We've also provided STP files because they're a very common interchange format for 3D models in mechanical engineering. If you're really in to 3D mechanical design, you'll probably want to start with that set.
Note that you will have to have a Nokia ID and be registered with Nokia Developer to download these files. You will also need to agree to the terms and conditions, which are based on Creative Commons Attribution-NonCommercial-ShareAlike.
Explore this article for more information and inspiration, and be sure to contribute your ideas and experience as well. Have questions? Check out our Discussion Board topic. 3D printing is a relatively new technology, and there’s a lot of learning to be done.
In this section, we’d like you to share ideas about designs you’ve done or would like to see. Even if you don’t have any interest in the design aspect, perhaps you have an idea you’d like to see somebody pick up and run with. We’ll start:
- Built-in belt clip or loop
- Attachment point for camera accessories
- Raised texture for non-slip grip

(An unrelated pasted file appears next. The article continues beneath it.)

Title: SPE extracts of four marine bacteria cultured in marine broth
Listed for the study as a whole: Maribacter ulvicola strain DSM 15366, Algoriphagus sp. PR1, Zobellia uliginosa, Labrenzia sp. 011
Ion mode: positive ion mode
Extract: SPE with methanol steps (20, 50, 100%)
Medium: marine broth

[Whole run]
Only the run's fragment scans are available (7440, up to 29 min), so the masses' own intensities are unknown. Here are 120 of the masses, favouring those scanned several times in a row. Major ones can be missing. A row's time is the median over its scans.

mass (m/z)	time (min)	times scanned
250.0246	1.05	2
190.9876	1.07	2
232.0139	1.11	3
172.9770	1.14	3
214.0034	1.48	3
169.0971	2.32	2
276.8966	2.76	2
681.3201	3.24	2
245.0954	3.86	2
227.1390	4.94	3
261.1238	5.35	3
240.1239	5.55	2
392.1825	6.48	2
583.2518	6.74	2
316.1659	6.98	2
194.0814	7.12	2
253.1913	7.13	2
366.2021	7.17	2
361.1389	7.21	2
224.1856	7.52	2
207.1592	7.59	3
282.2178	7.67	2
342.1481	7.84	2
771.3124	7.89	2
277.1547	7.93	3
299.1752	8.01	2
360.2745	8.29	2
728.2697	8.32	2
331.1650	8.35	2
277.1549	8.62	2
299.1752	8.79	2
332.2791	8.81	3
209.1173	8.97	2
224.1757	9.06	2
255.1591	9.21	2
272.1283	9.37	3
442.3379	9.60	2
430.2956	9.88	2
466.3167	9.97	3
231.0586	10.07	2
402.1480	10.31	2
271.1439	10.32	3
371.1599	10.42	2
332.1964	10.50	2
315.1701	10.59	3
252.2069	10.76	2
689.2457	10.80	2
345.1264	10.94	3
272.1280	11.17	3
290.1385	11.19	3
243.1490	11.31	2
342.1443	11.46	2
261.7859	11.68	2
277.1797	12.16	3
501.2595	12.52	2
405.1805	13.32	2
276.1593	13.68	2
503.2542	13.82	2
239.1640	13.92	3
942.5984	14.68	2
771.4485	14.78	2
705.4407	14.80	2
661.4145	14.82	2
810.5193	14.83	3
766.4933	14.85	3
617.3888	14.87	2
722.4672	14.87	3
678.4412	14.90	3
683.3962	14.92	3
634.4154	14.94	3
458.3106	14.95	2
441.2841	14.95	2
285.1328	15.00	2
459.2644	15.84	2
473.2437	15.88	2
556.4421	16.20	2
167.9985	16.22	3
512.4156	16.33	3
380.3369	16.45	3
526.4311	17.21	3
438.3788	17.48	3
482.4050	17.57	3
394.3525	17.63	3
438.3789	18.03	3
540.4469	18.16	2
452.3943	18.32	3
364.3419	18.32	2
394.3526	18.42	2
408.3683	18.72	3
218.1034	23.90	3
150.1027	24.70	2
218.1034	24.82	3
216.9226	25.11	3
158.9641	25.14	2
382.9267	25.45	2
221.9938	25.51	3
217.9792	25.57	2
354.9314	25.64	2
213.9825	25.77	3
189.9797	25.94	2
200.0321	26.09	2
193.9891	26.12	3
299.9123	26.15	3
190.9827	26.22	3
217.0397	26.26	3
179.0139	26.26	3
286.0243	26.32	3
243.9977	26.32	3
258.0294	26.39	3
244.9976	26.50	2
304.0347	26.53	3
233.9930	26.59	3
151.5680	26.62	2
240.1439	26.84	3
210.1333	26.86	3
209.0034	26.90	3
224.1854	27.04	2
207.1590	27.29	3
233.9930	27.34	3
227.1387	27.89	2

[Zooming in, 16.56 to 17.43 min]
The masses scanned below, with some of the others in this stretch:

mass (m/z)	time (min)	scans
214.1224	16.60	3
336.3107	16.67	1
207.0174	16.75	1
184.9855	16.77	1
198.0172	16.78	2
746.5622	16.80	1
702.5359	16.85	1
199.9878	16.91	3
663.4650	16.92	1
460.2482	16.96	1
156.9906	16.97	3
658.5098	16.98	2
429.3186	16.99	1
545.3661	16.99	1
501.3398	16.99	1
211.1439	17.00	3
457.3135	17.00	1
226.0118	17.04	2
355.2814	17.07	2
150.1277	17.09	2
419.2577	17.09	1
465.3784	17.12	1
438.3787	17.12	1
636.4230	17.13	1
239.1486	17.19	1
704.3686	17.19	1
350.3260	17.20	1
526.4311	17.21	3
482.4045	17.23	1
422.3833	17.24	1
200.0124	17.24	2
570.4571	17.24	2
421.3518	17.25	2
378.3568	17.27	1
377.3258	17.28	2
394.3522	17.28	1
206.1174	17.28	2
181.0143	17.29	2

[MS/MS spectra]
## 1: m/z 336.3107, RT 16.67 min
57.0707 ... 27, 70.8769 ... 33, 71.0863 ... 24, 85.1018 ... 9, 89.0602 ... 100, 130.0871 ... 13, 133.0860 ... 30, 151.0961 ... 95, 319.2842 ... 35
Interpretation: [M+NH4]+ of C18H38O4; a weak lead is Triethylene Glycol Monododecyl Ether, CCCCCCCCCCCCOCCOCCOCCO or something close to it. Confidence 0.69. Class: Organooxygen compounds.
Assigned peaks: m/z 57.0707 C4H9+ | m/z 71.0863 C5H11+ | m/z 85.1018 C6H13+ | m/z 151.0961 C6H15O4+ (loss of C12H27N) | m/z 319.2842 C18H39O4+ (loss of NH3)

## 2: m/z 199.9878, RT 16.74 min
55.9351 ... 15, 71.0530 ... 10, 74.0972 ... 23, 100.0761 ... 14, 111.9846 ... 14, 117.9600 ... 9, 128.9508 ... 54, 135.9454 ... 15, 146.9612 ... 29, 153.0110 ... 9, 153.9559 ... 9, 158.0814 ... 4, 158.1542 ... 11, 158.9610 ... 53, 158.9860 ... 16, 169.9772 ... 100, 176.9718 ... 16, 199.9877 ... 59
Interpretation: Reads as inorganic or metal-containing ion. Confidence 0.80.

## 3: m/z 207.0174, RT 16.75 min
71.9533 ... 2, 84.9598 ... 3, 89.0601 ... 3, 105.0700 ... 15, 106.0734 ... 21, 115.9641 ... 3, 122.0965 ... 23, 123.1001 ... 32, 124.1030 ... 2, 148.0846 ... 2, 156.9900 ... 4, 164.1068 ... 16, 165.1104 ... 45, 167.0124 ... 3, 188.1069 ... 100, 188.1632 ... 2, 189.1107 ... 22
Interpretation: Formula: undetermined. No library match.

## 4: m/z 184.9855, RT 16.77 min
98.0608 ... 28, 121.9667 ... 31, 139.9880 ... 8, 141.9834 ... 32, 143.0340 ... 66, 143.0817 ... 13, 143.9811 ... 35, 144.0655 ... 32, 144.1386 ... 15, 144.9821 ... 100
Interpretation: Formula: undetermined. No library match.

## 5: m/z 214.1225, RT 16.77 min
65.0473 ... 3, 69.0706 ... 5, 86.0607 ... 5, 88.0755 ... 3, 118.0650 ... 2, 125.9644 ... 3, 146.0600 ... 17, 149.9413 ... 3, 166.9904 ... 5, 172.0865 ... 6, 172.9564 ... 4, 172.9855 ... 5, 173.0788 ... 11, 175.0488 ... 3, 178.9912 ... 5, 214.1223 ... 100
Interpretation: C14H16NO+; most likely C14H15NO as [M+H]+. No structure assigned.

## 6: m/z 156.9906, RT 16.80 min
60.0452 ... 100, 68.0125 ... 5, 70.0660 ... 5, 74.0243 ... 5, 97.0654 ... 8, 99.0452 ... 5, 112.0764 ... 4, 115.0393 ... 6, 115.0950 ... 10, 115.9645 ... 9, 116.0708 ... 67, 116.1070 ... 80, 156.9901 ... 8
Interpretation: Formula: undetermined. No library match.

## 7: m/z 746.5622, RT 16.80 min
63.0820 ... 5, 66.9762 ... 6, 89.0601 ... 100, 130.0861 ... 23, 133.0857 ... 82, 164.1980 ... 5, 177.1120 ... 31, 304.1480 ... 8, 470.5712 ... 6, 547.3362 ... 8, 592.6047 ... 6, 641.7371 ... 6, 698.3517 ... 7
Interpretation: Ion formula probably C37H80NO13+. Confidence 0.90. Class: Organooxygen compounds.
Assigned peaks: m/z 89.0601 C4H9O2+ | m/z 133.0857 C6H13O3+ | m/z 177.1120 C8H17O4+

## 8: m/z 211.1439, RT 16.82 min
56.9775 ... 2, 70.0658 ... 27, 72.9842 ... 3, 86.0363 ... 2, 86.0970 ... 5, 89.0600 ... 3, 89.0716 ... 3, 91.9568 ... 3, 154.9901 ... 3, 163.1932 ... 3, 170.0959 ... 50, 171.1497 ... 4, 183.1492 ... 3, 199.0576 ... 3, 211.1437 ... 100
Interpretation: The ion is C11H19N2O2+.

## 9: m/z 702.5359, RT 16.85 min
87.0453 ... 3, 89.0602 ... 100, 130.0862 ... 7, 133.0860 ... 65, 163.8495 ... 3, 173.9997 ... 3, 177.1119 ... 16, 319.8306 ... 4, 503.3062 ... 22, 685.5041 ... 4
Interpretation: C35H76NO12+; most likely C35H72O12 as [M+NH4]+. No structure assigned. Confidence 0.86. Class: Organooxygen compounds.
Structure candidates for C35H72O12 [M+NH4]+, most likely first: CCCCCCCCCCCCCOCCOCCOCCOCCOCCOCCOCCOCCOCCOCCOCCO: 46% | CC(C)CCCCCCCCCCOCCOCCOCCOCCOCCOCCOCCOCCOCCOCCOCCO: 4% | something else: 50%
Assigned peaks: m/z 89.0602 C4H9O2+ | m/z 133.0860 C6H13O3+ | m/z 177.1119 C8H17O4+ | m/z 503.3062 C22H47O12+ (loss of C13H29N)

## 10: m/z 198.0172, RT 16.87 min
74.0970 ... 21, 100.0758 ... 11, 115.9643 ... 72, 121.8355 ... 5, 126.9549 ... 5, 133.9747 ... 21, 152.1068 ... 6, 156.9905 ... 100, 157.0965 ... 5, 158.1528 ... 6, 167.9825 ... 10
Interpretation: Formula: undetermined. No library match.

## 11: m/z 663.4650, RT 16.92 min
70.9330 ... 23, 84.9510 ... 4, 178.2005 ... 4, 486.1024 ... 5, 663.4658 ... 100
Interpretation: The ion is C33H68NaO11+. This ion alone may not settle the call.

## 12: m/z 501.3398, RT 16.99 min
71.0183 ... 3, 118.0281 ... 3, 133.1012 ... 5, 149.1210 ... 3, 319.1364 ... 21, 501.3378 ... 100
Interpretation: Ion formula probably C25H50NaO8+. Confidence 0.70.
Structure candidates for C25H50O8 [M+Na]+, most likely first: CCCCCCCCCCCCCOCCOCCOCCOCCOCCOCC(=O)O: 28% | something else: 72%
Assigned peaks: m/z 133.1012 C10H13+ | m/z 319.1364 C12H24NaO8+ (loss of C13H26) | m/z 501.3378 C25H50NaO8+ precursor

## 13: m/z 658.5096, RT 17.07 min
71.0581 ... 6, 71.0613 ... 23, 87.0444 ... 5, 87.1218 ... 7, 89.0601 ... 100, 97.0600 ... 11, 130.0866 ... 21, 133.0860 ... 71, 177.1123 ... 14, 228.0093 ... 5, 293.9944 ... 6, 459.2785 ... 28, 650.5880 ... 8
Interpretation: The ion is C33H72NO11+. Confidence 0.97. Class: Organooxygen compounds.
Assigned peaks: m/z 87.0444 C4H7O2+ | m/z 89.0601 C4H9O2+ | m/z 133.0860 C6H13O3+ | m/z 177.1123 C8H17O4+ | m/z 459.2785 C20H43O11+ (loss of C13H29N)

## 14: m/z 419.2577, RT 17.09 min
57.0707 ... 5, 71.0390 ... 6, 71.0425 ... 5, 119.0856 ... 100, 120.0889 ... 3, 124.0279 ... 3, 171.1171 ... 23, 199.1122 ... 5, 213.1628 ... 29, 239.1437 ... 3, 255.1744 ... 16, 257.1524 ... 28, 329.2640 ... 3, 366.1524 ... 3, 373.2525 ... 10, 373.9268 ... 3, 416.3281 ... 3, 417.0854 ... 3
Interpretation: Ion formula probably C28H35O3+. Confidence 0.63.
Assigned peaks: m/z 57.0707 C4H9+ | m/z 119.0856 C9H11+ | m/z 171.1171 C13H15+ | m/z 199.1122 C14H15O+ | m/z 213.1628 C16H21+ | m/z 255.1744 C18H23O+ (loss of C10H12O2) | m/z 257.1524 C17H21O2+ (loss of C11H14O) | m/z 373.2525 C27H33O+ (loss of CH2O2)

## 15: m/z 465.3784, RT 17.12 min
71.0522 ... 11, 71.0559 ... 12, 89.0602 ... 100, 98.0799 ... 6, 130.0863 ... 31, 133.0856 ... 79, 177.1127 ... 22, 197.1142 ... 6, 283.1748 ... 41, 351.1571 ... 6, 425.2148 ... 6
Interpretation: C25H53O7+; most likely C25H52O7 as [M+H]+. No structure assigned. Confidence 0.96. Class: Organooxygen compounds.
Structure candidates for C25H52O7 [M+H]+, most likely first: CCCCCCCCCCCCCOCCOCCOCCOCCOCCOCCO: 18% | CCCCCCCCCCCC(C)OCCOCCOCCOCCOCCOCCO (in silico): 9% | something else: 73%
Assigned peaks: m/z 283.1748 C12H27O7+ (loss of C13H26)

- Winding post for headphone cable
- Accommodation for larger batteries
- Car mount
- Bicycle mount
- Backpack hanger
- Camera accessories
- Extra SIM or MicroSD holder
The proper toolchain is critical to getting the results you want out of Computer Aided Design (CAD), in this case, of the 3D variety. Share your experiences with the various tools you’ve worked with, whether commercial, FOSS, or something else.
Typically, you will start with a 3D design program, then use a program like Slic3r to section the resulting model up for printing. For best results, consider a parametric solid modeling program. Finally, a driver program is used to do the printing or to write the files to an SD card that the printer can read.